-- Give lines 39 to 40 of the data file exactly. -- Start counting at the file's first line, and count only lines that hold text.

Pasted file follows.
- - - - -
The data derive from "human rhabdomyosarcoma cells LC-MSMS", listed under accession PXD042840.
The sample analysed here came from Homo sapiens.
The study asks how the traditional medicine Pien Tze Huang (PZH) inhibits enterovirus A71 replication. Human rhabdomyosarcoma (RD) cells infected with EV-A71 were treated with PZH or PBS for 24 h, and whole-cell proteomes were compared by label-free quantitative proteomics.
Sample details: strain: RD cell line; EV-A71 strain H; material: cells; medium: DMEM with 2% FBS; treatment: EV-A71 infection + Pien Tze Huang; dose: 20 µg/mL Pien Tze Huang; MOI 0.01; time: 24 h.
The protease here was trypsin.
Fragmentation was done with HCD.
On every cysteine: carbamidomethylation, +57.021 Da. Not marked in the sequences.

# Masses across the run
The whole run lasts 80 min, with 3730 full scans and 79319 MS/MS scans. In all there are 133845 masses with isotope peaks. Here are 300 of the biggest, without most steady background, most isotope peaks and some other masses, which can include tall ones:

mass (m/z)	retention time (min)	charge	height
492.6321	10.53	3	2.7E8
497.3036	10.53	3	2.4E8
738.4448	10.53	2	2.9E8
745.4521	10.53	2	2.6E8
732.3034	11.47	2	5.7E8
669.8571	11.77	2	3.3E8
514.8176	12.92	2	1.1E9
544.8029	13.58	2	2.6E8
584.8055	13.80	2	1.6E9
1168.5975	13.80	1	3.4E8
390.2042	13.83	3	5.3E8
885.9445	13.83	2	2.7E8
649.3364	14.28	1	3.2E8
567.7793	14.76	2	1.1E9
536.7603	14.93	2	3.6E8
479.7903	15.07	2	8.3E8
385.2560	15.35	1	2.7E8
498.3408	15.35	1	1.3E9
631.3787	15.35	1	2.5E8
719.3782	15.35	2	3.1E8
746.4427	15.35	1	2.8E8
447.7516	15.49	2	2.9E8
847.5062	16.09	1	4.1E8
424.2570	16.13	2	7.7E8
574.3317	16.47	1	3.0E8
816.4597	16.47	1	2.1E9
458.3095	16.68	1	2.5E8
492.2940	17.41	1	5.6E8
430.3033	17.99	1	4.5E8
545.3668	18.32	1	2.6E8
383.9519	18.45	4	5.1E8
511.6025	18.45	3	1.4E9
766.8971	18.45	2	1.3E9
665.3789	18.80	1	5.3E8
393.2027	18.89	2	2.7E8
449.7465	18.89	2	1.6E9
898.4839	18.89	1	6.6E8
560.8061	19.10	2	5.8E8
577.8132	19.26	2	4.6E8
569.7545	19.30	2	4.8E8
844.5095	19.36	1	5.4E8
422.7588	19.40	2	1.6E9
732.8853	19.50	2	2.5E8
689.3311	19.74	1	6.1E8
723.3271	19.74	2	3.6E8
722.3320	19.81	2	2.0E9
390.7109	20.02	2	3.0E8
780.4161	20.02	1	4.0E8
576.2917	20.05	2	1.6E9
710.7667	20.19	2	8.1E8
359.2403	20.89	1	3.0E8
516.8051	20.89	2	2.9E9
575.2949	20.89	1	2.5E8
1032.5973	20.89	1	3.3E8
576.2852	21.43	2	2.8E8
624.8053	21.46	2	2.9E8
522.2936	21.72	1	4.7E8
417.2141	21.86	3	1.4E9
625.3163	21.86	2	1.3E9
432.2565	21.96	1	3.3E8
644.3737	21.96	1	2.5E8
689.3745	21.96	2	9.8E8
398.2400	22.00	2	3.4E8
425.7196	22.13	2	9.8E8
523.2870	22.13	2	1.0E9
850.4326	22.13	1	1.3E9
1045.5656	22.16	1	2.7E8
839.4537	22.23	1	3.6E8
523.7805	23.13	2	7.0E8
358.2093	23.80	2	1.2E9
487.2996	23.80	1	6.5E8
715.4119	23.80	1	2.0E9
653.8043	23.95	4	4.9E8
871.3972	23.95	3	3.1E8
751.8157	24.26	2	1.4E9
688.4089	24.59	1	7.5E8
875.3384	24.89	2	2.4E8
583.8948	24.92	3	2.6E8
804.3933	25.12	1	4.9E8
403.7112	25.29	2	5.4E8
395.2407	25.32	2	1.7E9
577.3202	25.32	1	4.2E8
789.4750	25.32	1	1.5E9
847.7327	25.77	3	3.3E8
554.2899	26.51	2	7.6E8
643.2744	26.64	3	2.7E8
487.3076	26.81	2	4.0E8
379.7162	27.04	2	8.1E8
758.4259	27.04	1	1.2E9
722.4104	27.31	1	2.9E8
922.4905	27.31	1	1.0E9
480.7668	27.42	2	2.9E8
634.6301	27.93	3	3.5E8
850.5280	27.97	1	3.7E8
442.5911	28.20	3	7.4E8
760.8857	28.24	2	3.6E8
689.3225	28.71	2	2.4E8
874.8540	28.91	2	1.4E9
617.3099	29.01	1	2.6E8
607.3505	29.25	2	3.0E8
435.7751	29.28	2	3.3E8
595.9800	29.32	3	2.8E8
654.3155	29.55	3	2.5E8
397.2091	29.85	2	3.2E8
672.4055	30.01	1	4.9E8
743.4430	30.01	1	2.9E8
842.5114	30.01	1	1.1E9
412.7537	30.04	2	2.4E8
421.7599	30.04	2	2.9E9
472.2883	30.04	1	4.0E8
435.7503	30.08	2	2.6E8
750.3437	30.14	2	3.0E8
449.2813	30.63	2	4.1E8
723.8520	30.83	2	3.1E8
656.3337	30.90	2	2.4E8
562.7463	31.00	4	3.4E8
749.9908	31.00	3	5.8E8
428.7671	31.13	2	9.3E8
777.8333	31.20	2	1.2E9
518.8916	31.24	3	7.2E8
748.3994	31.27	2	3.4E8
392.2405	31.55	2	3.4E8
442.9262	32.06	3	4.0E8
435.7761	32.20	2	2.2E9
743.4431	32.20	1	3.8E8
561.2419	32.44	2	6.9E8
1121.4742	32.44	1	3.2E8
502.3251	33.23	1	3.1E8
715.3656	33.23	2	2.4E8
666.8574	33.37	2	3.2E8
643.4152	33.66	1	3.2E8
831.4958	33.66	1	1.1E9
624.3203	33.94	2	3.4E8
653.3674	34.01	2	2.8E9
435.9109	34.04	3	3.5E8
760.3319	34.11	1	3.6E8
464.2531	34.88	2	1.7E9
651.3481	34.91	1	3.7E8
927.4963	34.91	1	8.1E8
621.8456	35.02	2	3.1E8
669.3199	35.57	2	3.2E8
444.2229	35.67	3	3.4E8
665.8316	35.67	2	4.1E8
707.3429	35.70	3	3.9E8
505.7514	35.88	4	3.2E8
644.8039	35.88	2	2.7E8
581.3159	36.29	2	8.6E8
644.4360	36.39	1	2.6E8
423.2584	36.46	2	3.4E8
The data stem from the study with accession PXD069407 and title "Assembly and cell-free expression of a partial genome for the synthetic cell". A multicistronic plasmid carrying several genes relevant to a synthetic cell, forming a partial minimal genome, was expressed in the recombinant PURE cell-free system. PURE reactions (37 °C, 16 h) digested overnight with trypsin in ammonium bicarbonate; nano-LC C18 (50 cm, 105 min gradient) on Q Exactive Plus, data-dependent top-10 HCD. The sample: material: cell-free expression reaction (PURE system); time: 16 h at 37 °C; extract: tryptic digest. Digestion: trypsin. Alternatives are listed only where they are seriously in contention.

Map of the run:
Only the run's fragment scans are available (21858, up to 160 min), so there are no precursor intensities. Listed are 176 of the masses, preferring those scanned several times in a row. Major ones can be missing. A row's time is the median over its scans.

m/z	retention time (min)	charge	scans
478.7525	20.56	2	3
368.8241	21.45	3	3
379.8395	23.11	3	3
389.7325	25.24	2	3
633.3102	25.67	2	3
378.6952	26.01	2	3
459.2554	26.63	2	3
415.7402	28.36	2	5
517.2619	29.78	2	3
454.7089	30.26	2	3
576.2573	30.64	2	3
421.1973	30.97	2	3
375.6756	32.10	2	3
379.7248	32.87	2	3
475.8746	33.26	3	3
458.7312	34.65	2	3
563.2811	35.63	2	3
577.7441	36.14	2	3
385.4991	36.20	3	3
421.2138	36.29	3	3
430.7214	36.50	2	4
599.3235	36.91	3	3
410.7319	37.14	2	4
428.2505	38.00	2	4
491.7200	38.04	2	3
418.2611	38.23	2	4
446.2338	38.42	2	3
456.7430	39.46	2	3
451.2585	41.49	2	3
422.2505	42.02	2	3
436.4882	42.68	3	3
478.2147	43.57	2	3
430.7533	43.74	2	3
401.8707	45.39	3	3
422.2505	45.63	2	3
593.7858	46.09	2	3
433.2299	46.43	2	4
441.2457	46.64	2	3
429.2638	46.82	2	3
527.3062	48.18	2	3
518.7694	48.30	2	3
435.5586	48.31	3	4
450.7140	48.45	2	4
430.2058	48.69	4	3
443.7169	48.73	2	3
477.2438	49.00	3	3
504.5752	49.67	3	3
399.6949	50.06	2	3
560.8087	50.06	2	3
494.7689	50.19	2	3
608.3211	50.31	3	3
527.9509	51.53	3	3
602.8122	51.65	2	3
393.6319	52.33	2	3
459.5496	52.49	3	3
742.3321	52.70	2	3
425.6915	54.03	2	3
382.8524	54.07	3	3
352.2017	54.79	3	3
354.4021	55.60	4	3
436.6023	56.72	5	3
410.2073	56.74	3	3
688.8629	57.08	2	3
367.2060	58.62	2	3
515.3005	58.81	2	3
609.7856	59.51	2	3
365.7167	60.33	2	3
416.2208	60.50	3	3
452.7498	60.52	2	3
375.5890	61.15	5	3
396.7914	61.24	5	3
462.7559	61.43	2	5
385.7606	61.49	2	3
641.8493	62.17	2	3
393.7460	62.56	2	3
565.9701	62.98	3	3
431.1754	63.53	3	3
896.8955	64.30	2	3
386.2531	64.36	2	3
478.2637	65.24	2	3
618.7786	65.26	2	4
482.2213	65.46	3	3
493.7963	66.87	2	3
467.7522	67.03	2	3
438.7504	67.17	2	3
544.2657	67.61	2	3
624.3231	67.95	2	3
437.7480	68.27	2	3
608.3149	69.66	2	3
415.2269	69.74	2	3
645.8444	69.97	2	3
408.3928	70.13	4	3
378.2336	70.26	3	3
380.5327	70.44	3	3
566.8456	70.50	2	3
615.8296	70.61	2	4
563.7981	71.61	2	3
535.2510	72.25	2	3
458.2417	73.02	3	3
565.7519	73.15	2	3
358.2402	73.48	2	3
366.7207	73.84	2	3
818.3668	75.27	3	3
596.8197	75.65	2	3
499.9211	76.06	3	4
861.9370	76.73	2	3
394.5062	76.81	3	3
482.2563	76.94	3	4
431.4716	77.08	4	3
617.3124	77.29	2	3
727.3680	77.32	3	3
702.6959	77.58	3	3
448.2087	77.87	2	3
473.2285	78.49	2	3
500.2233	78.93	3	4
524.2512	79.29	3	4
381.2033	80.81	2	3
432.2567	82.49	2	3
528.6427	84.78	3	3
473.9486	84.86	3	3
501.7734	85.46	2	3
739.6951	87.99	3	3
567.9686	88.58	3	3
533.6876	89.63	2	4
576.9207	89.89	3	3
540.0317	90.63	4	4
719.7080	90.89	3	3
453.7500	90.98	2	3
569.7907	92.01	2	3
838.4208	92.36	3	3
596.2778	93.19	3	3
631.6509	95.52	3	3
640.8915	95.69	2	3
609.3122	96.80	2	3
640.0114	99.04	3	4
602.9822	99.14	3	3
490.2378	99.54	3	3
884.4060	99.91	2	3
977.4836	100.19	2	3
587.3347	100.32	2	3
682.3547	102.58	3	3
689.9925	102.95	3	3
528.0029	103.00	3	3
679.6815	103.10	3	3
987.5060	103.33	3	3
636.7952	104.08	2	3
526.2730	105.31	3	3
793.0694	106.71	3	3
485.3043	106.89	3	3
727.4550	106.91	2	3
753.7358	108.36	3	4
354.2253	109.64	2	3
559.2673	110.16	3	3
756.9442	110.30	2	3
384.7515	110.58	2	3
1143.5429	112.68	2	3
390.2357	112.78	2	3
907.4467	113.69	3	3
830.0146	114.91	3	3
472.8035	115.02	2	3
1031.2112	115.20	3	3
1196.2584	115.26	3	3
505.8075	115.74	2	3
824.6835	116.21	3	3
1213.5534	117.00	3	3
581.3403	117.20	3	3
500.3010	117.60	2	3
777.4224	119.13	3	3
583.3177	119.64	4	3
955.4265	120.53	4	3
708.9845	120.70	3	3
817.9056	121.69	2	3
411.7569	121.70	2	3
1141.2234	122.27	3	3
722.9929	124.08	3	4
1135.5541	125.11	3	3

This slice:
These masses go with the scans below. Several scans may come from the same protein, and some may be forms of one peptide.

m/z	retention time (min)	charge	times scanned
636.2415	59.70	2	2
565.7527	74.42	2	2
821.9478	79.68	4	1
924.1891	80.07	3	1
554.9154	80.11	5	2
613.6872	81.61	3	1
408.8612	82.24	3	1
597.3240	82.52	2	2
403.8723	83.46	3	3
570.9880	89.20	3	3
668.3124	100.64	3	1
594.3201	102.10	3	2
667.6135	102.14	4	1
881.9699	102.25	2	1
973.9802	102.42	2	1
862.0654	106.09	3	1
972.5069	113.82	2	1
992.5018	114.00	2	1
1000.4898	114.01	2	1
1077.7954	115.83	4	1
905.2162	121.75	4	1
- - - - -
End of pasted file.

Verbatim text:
430.3033	17.99	1	4.5E8
545.3668	18.32	1	2.6E8